|Office of the Attorney General - State of Texas
October 22, 1999
Mr. Mark A. Flowers
Dear Mr. Flowers:
You ask whether certain information is subject to required public disclosure under the Texas Public Information Act, chapter 552 of the Government Code. Your request was assigned ID# 129555.
The City of Midland (the "city") received a request for information regarding an incident history. You assert that certain portions of the information are excepted from disclosure pursuant to Health and Safety Code section 772.318 and the informer's privilege. We have reviewed the information you have submitted and considered the exception you claim.
You contend that the originating telephone numbers and addresses on a 911 report for this area are confidential pursuant to section 552.101 of the Government Code in conjunction with section 772.318 of the Health and Safety Code. Section 552.101 of the Government Code excepts from disclosure information considered to be confidential by law, either constitutional, statutory, or by judicial decision. As you raise this statute, we assume that the emergency 911 district involved here was established in accordance with chapter 772 of the Health and Safety Code, which authorizes the development of local emergency communications districts. Sections 772.118, 772.218 and 772.318 of the Health and Safety Code make confidential the originating telephone numbers and addresses of 911 callers furnished by a service supplier. See Open Records Decision No. 649 (1996). Section 772.318 applies to emergency communication districts for counties with a population over 20,000. Thus, if the emergency communication district here is subject to section 772.318 as you claim, the originating telephone numbers and addresses on the Midland Police Department Incident History are excepted from public disclosure based on section 552.101 as information deemed confidential by statute.
You also raise the "informer's privilege" to withhold portions of the requested information. Section 552.101 incorporates the "informer's privilege," which has been recognized by Texas courts. See Aguilar v. State, 444 S.W.2d 935, 937 (Tex. Crim. App. 1969). In Roviaro v. United States, 353 U.S. 53, 59 (1957), the United States Supreme Court explained the rationale that underlies the informer's privilege:
What is usually referred to as the informer's privilege is in reality the Government's privilege to withhold from disclosure the identity of persons who furnish information of violations of law to officers charged with enforcement of that law. [Citations omitted.] The purpose of the privilege is the furtherance and protection of the public interest in effective law enforcement. The privilege recognizes the obligation of citizens to communicate their knowledge of the commission of crimes to law-enforcement officials and, by preserving their anonymity, encourages them to perform that obligation. [Emphasis added.]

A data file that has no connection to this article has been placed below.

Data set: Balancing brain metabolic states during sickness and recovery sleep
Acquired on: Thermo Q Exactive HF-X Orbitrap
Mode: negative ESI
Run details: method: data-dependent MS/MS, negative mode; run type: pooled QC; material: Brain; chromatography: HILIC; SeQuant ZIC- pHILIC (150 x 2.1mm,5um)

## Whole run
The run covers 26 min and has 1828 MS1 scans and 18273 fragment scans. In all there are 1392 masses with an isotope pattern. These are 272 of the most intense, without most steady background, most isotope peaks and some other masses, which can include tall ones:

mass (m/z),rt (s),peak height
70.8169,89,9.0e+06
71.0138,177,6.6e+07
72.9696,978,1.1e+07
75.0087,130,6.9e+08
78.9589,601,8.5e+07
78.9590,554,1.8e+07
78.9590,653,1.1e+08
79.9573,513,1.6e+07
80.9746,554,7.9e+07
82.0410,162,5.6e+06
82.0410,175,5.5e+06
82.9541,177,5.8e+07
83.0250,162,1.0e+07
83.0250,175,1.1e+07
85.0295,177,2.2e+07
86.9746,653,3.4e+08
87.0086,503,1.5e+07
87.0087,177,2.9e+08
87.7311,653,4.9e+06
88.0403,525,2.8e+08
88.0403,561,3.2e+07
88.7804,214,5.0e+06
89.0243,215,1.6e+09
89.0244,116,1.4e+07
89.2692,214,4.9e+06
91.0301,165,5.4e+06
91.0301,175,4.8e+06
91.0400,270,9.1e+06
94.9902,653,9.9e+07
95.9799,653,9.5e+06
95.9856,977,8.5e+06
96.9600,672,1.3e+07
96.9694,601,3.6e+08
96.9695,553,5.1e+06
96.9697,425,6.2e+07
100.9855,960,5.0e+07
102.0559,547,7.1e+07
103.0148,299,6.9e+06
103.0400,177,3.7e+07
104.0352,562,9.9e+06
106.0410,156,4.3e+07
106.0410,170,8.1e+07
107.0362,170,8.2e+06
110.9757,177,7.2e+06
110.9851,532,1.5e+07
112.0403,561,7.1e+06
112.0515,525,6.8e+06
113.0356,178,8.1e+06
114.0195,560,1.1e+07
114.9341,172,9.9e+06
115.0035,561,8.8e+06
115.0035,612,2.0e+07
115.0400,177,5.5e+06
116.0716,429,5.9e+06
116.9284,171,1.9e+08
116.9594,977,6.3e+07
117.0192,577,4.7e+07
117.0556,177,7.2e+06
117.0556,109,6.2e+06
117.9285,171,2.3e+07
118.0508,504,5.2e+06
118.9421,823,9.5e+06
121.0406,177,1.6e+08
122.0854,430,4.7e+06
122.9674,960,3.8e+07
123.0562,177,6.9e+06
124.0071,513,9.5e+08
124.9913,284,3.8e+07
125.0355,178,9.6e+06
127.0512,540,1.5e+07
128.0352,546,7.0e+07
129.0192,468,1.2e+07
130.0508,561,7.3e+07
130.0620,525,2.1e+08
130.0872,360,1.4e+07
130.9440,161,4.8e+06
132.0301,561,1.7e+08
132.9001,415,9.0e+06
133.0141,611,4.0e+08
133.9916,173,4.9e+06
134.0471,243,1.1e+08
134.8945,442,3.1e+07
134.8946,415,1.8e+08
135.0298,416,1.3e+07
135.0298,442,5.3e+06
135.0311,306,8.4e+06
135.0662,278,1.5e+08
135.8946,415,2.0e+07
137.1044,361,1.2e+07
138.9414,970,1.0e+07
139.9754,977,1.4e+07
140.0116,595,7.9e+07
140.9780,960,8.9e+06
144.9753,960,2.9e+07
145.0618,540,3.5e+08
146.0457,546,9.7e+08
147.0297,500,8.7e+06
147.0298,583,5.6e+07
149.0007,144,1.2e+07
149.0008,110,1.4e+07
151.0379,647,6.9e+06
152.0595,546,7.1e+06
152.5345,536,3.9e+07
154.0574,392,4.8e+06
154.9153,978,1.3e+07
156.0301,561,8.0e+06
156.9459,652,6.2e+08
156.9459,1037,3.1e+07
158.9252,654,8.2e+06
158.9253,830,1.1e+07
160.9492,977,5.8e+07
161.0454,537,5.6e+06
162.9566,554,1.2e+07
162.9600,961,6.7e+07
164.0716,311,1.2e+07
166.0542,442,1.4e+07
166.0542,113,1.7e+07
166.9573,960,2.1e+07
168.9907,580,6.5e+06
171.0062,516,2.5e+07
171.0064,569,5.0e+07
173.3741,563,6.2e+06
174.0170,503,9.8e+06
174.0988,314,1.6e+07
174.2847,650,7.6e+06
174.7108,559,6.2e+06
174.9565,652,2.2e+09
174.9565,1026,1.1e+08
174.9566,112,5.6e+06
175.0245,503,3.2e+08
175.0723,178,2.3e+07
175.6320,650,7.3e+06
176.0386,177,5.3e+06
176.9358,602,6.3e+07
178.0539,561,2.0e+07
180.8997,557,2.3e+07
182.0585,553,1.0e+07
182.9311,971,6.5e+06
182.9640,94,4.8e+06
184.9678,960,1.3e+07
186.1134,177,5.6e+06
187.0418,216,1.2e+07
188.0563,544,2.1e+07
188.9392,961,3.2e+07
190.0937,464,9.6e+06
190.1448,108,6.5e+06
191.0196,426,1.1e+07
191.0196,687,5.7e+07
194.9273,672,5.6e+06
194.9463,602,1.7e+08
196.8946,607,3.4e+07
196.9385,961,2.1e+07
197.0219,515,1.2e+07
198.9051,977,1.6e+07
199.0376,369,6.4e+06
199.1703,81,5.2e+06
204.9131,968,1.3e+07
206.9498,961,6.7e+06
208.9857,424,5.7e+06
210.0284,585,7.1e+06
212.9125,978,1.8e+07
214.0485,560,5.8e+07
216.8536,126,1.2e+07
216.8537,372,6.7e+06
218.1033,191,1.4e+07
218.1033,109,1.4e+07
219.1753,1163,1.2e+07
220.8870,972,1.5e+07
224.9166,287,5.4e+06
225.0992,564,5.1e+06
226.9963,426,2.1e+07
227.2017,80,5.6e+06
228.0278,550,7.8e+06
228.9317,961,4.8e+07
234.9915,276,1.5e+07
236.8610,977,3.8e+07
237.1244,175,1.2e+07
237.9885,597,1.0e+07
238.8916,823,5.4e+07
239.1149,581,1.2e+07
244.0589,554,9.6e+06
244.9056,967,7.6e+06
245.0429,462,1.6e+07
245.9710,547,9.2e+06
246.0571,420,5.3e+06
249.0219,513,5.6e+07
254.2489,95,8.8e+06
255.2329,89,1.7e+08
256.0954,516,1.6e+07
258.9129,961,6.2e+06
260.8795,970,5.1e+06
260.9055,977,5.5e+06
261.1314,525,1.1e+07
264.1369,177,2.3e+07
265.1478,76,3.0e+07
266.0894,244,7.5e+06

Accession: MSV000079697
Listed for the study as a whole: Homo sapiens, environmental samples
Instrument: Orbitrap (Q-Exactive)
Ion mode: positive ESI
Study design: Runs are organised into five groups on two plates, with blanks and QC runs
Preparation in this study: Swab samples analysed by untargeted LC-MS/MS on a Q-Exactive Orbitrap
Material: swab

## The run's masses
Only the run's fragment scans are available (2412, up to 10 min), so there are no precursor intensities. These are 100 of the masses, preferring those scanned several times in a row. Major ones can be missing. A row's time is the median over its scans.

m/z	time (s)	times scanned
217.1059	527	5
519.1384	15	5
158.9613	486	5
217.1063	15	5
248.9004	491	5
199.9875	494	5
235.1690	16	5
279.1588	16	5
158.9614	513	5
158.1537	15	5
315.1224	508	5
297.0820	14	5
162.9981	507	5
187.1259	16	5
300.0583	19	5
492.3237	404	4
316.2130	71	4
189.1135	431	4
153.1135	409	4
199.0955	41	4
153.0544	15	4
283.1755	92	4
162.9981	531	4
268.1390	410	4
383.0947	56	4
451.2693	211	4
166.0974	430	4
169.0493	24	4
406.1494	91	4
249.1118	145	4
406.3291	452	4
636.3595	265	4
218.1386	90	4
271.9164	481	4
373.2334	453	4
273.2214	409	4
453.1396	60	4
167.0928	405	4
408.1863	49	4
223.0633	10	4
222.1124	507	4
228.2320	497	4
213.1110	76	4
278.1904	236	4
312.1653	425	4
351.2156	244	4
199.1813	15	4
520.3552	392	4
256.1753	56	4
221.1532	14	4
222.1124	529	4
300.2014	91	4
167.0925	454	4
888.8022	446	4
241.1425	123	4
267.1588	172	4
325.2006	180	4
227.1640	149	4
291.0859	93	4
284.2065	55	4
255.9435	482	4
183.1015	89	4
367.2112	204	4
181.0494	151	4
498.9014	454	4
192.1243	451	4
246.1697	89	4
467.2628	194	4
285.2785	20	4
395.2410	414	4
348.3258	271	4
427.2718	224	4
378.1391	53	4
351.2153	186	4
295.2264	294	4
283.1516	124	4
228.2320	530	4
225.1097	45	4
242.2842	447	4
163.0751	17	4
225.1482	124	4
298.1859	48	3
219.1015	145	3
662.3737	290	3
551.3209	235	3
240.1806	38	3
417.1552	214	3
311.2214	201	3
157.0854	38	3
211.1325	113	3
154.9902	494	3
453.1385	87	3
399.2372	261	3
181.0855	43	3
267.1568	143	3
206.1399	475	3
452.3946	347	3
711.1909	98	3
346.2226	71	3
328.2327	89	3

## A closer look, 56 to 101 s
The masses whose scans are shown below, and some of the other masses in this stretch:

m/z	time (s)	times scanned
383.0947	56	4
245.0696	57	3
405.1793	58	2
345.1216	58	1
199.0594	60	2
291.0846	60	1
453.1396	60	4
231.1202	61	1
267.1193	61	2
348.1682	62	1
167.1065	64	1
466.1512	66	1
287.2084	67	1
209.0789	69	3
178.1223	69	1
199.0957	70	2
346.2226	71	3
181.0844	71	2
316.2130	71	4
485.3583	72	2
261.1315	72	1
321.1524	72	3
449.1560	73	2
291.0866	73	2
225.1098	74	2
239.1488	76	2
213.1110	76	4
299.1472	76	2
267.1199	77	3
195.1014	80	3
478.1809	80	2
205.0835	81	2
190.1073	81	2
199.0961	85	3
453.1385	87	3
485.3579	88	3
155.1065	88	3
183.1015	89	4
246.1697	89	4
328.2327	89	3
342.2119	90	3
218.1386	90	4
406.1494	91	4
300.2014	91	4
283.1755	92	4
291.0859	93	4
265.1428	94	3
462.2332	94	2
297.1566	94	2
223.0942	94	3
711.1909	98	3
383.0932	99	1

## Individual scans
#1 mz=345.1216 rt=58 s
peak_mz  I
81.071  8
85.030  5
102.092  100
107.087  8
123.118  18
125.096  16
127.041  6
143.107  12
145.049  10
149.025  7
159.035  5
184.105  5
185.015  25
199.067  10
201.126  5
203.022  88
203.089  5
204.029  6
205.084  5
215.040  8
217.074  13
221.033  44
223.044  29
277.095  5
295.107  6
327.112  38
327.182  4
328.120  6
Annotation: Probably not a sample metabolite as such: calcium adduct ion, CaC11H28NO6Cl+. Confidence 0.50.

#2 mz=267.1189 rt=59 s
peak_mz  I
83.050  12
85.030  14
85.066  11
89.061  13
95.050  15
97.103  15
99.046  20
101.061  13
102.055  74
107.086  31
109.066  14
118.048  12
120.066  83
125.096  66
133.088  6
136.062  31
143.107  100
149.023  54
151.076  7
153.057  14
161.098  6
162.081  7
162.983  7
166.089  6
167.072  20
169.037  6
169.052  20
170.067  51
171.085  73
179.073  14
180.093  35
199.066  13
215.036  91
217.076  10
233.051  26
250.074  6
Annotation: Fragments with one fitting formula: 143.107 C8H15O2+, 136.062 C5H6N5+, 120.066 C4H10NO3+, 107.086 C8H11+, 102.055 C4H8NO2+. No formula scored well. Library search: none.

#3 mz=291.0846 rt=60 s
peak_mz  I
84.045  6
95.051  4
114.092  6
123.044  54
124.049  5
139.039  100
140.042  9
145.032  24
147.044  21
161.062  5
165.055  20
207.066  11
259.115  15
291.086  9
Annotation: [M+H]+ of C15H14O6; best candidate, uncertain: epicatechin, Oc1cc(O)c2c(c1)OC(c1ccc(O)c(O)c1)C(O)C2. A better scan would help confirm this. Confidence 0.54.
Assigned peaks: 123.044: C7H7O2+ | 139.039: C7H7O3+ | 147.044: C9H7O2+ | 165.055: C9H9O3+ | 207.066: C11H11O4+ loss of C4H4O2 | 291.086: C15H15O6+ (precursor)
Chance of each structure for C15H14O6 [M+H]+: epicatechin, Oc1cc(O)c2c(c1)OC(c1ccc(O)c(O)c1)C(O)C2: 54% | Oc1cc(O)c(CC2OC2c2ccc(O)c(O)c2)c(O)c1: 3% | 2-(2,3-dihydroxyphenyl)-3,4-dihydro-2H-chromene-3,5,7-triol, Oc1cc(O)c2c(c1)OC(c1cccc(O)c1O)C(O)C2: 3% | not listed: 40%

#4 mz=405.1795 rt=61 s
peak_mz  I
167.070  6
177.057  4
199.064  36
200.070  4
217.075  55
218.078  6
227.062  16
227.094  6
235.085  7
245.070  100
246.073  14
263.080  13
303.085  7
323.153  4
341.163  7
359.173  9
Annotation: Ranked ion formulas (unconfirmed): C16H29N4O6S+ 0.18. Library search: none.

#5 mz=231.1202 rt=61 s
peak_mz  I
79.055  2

The "informer's privilege" aspect of section 552.101 protects the identity of persons who report violations of the law. When information does not describe conduct that violates the law, the informer's privilege does not apply. Open Records Decision Nos. 515 (1988), 191 (1978). Although the privilege ordinarily applies to the efforts of law enforcement agencies, it can apply to administrative officials with a duty of enforcing particular laws. Attorney General Opinion MW-575 (1982); Open Records Decision Nos. 285 (1981), 279 (1981); see also Open Records Decision No. 208 (1978). This may include enforcement of quasi-criminal civil laws. Open Records Decision Nos. 515 (1988), 391 (1983). The privilege does not, however, protect the contents of communications if they do not reveal the identity of the informant. Roviaro v. United States, 353 U.S. at 60. Because part of the purpose of the privilege is to prevent retaliation against informants, the privilege does not apply when the informant's identity is known to the individual who is the subject of the complaint. See Open Records Decision No. 208 (1978). In reviewing the documents submitted, it appears that the informants' identities are known to the individuals who are the subjects of the complaints in Incident Number P980505399 and Incident Number P98050577. Therefore, the information cannot be withheld under the informer's privilege and must be released.
We are resolving this matter with an informal letter ruling rather than with a published Open Records Decision. This ruling is limited to the particular records at issue under the facts presented to us in this request and should not be relied upon as a previous determination regarding any other records. If you have any questions about this ruling, please contact our office.
Ref: ID# 129555
Encl. Submitted documents
cc: Ms. Roxanne Weinzel
POST OFFICE BOX 12548, AUSTIN, TEXAS 78711-2548 TEL: (512) 463-2100 WEB: WWW.OAG.STATE.TX.US